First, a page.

One of the two mills

We hope to revisit this at Partizan show, Newark, in May - with some minor adjustments to the terrain and maybe the Scots.


Friday 22 March 2019

English Mounted Archers (I)

The battle of Bauge was primarily fought on the English side by the mounted men at arms, led by Thomas duke of Clarence and other knights. The chroniclers tell that the earl of Salisbury followed Clarence with a contingent of archers, possibly comprising of the rest of the English army, or just an element of it given the apparent haste with which Clarence had set off to engage the Franco-Scots.

Salisbury’s archers appeared to have arrived at Vieil Bauge on the aftermath of the fighting and death of Clarence. They did engage with the enemy who held the field on the 22nd March. Instead they returned the following day and were able to retrieve the bodies of slain noblemen, including Clarence whose remains were eventually to be interned in Canterbury Cathedral and to bury other dead. They then retreated towards Normandy via Le Mans, evading the pursuing Scots.

For the game I’m adding the opportunity for Salisbury’s archers to arrive and fight – something which may just tip the balance? Their arrival will be decided on a randomised basis.

So I need to make some mounted English archers – who’ll then shoot and fight on foot. I’m using the new Perry Agincourt Mounted Knights box again. There are 2 bodies (separate legs and torsos) on each sprue with men wearing padded gambeson and arm options for bows, swords, covered bows, arrow sacks etc. I’ve created some variations by using heads, arms and cut-down torsos from the Perry Agincourt English archers and French foots sprues, also the (smaller) arrow bags and a pair of arms from the WotR Light Cavalry box too. I plan to add a few ‘period correct’ arrow bags from the new box to the saddles, when they’re all painted.

Again painting approach for men and their mounts will need to be speedy…


Monday 18 March 2019

English Knights for Bauge 1421

The English knights for Bauge are completed – sorry that I didn’t have an opportunity to create a posting about my work in progress with these – the Salute deadline is looming closer (…worryingly).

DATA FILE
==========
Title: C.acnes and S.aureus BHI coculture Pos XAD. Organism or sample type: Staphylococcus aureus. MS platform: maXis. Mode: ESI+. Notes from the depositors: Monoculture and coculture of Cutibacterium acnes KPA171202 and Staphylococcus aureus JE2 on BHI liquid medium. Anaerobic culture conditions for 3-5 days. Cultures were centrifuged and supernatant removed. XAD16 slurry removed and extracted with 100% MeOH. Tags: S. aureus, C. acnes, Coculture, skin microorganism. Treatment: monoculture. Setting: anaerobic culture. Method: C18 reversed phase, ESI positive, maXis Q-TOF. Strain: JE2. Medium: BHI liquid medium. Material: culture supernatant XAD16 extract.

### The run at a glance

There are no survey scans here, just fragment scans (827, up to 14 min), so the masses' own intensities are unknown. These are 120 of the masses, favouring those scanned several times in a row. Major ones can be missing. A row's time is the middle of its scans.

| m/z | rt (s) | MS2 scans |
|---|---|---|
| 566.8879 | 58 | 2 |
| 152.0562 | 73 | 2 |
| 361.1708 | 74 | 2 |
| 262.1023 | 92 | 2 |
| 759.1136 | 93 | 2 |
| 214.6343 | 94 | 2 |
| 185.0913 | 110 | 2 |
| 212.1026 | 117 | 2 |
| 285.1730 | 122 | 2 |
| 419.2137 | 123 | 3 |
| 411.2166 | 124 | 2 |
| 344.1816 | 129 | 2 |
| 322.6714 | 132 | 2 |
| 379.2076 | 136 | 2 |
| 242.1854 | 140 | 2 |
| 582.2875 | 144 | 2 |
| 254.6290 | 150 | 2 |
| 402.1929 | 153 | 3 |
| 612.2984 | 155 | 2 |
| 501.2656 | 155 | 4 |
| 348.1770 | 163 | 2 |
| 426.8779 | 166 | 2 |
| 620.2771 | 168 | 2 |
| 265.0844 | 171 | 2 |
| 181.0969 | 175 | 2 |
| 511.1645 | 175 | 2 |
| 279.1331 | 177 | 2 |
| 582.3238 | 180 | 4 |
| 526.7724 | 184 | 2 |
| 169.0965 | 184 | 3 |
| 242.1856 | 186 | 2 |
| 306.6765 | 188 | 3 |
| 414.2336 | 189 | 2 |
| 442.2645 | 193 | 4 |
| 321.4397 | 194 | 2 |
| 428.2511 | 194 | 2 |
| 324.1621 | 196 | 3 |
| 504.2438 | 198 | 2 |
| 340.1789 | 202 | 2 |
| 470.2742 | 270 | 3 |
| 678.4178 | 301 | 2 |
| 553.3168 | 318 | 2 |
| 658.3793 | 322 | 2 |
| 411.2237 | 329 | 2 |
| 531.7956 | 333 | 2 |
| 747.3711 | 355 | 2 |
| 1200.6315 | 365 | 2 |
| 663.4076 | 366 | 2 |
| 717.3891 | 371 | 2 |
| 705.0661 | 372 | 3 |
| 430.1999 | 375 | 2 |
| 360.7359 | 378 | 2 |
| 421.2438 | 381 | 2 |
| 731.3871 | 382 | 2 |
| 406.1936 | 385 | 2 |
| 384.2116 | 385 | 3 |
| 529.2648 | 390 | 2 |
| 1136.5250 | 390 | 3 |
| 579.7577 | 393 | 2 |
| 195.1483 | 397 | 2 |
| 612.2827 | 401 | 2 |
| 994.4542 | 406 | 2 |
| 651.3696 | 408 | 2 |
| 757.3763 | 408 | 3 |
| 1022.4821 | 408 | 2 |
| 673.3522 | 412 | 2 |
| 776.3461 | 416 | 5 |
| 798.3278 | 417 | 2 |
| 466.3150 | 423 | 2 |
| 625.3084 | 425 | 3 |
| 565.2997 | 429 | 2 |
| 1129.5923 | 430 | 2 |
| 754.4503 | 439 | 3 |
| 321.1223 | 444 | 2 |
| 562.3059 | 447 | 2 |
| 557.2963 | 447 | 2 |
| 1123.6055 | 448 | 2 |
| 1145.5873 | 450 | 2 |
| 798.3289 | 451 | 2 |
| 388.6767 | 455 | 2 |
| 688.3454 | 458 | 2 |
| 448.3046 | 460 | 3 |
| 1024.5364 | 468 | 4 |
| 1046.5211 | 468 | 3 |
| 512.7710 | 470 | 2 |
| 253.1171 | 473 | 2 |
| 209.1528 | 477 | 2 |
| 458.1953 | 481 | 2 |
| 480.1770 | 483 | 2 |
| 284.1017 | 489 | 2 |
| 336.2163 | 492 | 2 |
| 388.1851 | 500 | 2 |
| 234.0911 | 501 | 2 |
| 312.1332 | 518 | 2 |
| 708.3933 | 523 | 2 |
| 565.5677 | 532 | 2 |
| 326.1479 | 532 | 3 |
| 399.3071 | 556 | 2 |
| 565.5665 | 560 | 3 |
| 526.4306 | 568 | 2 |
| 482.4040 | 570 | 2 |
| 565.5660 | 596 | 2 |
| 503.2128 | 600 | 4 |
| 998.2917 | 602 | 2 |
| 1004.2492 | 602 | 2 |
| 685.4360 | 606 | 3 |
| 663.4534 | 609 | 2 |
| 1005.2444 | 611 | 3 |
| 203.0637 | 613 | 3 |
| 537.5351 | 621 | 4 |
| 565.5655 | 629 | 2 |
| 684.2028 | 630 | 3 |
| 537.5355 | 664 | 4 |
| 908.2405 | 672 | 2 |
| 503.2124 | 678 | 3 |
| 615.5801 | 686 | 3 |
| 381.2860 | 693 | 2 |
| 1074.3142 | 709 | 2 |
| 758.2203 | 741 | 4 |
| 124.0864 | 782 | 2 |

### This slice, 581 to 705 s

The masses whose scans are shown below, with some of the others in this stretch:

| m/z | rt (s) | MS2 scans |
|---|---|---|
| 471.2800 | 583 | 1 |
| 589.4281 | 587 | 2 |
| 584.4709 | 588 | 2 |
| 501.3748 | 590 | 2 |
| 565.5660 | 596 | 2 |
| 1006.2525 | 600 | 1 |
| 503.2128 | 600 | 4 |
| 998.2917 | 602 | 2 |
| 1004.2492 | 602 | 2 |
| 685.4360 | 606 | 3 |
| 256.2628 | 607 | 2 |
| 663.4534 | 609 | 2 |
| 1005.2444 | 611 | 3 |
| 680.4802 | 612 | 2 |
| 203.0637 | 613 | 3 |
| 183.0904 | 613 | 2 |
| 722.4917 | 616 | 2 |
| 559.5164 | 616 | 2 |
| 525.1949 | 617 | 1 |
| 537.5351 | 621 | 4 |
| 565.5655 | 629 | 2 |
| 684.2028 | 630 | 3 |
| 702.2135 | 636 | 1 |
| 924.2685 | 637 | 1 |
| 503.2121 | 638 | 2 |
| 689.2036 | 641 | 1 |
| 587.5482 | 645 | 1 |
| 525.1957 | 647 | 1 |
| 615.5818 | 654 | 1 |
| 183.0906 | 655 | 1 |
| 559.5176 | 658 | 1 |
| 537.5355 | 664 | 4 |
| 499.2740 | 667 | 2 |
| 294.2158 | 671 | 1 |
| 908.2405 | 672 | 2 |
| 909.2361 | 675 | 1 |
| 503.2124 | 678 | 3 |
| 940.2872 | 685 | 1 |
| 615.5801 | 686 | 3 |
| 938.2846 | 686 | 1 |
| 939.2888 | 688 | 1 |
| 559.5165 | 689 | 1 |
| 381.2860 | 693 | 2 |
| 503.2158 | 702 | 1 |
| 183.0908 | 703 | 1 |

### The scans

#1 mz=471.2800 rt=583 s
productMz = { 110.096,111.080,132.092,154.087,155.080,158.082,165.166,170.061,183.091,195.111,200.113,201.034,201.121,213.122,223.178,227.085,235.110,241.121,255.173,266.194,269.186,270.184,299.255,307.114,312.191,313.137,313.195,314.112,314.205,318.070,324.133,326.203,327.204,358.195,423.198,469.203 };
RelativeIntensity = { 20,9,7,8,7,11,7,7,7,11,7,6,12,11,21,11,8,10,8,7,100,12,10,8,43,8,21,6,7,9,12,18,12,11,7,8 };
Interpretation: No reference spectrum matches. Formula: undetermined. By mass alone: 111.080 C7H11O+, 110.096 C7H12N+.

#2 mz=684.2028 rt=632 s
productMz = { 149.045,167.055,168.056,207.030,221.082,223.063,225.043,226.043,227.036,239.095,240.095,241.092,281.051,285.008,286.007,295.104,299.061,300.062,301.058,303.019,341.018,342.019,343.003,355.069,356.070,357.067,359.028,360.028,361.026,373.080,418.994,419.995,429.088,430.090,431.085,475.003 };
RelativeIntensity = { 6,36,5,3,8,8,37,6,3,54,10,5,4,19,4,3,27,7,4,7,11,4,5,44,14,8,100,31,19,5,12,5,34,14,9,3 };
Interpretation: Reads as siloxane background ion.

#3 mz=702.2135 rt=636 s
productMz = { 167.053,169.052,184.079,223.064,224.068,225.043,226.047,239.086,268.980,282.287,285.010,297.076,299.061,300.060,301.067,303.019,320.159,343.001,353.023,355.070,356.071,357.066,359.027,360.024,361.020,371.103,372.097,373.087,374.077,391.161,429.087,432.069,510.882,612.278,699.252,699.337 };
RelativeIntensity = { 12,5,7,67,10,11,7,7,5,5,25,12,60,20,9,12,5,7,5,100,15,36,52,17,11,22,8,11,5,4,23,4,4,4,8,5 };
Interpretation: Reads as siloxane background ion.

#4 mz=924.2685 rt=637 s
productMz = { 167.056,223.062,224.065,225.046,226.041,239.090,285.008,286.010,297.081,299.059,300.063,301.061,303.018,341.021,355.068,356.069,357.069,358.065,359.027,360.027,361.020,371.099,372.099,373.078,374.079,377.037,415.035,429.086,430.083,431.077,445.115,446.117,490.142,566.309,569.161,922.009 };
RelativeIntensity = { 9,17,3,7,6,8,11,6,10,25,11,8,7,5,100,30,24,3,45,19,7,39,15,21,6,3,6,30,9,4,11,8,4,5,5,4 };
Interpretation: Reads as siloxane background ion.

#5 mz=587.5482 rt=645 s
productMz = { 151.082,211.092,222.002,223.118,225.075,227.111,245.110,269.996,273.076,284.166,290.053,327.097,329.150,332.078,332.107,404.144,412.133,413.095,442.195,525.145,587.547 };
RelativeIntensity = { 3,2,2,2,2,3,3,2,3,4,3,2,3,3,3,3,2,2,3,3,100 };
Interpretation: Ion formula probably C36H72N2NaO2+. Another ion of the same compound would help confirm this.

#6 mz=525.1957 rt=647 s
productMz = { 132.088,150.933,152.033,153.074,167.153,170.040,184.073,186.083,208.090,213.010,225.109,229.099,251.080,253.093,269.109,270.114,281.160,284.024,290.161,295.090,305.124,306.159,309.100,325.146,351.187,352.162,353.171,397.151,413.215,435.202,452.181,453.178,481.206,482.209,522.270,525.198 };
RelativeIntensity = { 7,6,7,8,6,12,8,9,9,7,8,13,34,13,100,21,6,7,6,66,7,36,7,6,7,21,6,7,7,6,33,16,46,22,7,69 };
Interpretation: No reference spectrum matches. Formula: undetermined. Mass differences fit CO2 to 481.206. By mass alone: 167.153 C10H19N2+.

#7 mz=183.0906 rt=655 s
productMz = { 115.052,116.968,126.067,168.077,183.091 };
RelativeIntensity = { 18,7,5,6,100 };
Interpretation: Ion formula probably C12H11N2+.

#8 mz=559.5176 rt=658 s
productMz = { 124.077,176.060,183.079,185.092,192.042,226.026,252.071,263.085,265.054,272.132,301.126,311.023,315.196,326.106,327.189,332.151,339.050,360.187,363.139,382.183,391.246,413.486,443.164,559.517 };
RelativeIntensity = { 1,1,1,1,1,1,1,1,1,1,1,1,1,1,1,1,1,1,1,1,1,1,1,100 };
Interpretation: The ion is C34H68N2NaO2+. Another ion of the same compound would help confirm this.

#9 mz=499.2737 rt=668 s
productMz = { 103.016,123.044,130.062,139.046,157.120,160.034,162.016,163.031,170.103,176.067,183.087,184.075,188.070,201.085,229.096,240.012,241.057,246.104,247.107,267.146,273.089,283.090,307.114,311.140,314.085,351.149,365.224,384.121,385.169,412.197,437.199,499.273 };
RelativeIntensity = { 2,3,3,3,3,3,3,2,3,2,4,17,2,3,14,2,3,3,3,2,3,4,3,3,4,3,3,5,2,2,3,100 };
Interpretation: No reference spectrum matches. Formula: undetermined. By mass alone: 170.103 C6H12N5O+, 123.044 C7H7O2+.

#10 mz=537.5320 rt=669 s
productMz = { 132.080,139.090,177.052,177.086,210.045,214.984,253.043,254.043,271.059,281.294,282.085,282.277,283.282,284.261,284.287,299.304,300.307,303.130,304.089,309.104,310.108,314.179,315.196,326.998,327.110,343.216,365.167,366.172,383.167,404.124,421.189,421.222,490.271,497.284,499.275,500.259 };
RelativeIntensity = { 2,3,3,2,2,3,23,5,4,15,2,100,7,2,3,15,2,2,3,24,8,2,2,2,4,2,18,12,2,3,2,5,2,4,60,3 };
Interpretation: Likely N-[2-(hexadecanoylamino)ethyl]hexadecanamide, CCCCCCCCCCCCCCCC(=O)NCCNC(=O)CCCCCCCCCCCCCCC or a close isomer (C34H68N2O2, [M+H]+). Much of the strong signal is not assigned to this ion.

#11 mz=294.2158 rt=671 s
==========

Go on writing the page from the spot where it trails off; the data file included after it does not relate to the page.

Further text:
These are all Perry plastics from the recent Agincourt Mounted Knights box. I’ve based them on 50x100mm bases, which matches the frontage of the rest of my HYW collection. I’ve really cheated a little by basing them with a 50mm frontage but placing only 3 models on each (an idea from Lewis, who I occasionally game with). They are relatively speedy paints, so the final detail/highlight that I’d usually apply is missing from both horses and riders.  Washes on the base colours and a single highlight in most cases - but they’ll look OK in the cavernous semi-gloom of Salute.

Most figure builds are out-the-box, although with the mounts I’ve removed some tack (the straps across the rump and some studs, as I get fed up with painting these en masse). As per previous post, I’ve fiddled with some chamfrons and the peytral (removing some orbs and painting them as leather, rather than steel).

There will be 3 units of English men at arms for the game; each denoted by a leader and their displayed coat of arms – duke of Clarence, Lord Roos and the earl of Huntington (flags by GMB). The rest of the bases I want to be ‘agnostic’ so that they can also be used as French in future games (such as Patay).

I’ve done a couple of caparisoned horses. It seems that caparison were probably not commonly worn by the early 15th century apart from tournaments, although contemporary illustrations do show them, however this is possibly an artistic device to denote kings and leaders through the display of their heraldic arms? So Lord Roos sits on a Fireforge plastic horse (with Perry head) and Clarence on a Steel Fist Miniatures – both requiring some surgery to cut away the insides of the riders’ legs and the addition of saddles with modelling putty, to make a good fit.

I’m indebted to Matt Williamson of Le Hotel de Herce for his knowledge and insights on the mediaeval and modern battlefield site and information on English knights at the battle. Consequently I’ve adjusted the table layout slightly to reflect the most likely terrain for the battle (more on that anon).

Now on to creating English mounted archers…quickly!

Saturday 16 February 2019

Battle of Bauge - a potential narrative

I’ve been trying to get as much clarity as I can regarding the Battle of Bauge on 21 March 1421; in relation to its narrative, the leaders and forces involved and transferring it to a demo game for Salute show.

The battle took place the day before Easter Day in 1421, an important date in the medieval religious calendar. Although the battle has been described as “little more than a disorderly scuffle”, it’s significant for three main reasons; i) the death of Henry V’s brother Thomas, duke of Clarence and ii) the first English defeat on the battlefield since Agincourt in 1415, and iii) the involvement of Scottish troops fighting in a combined force alongside the French.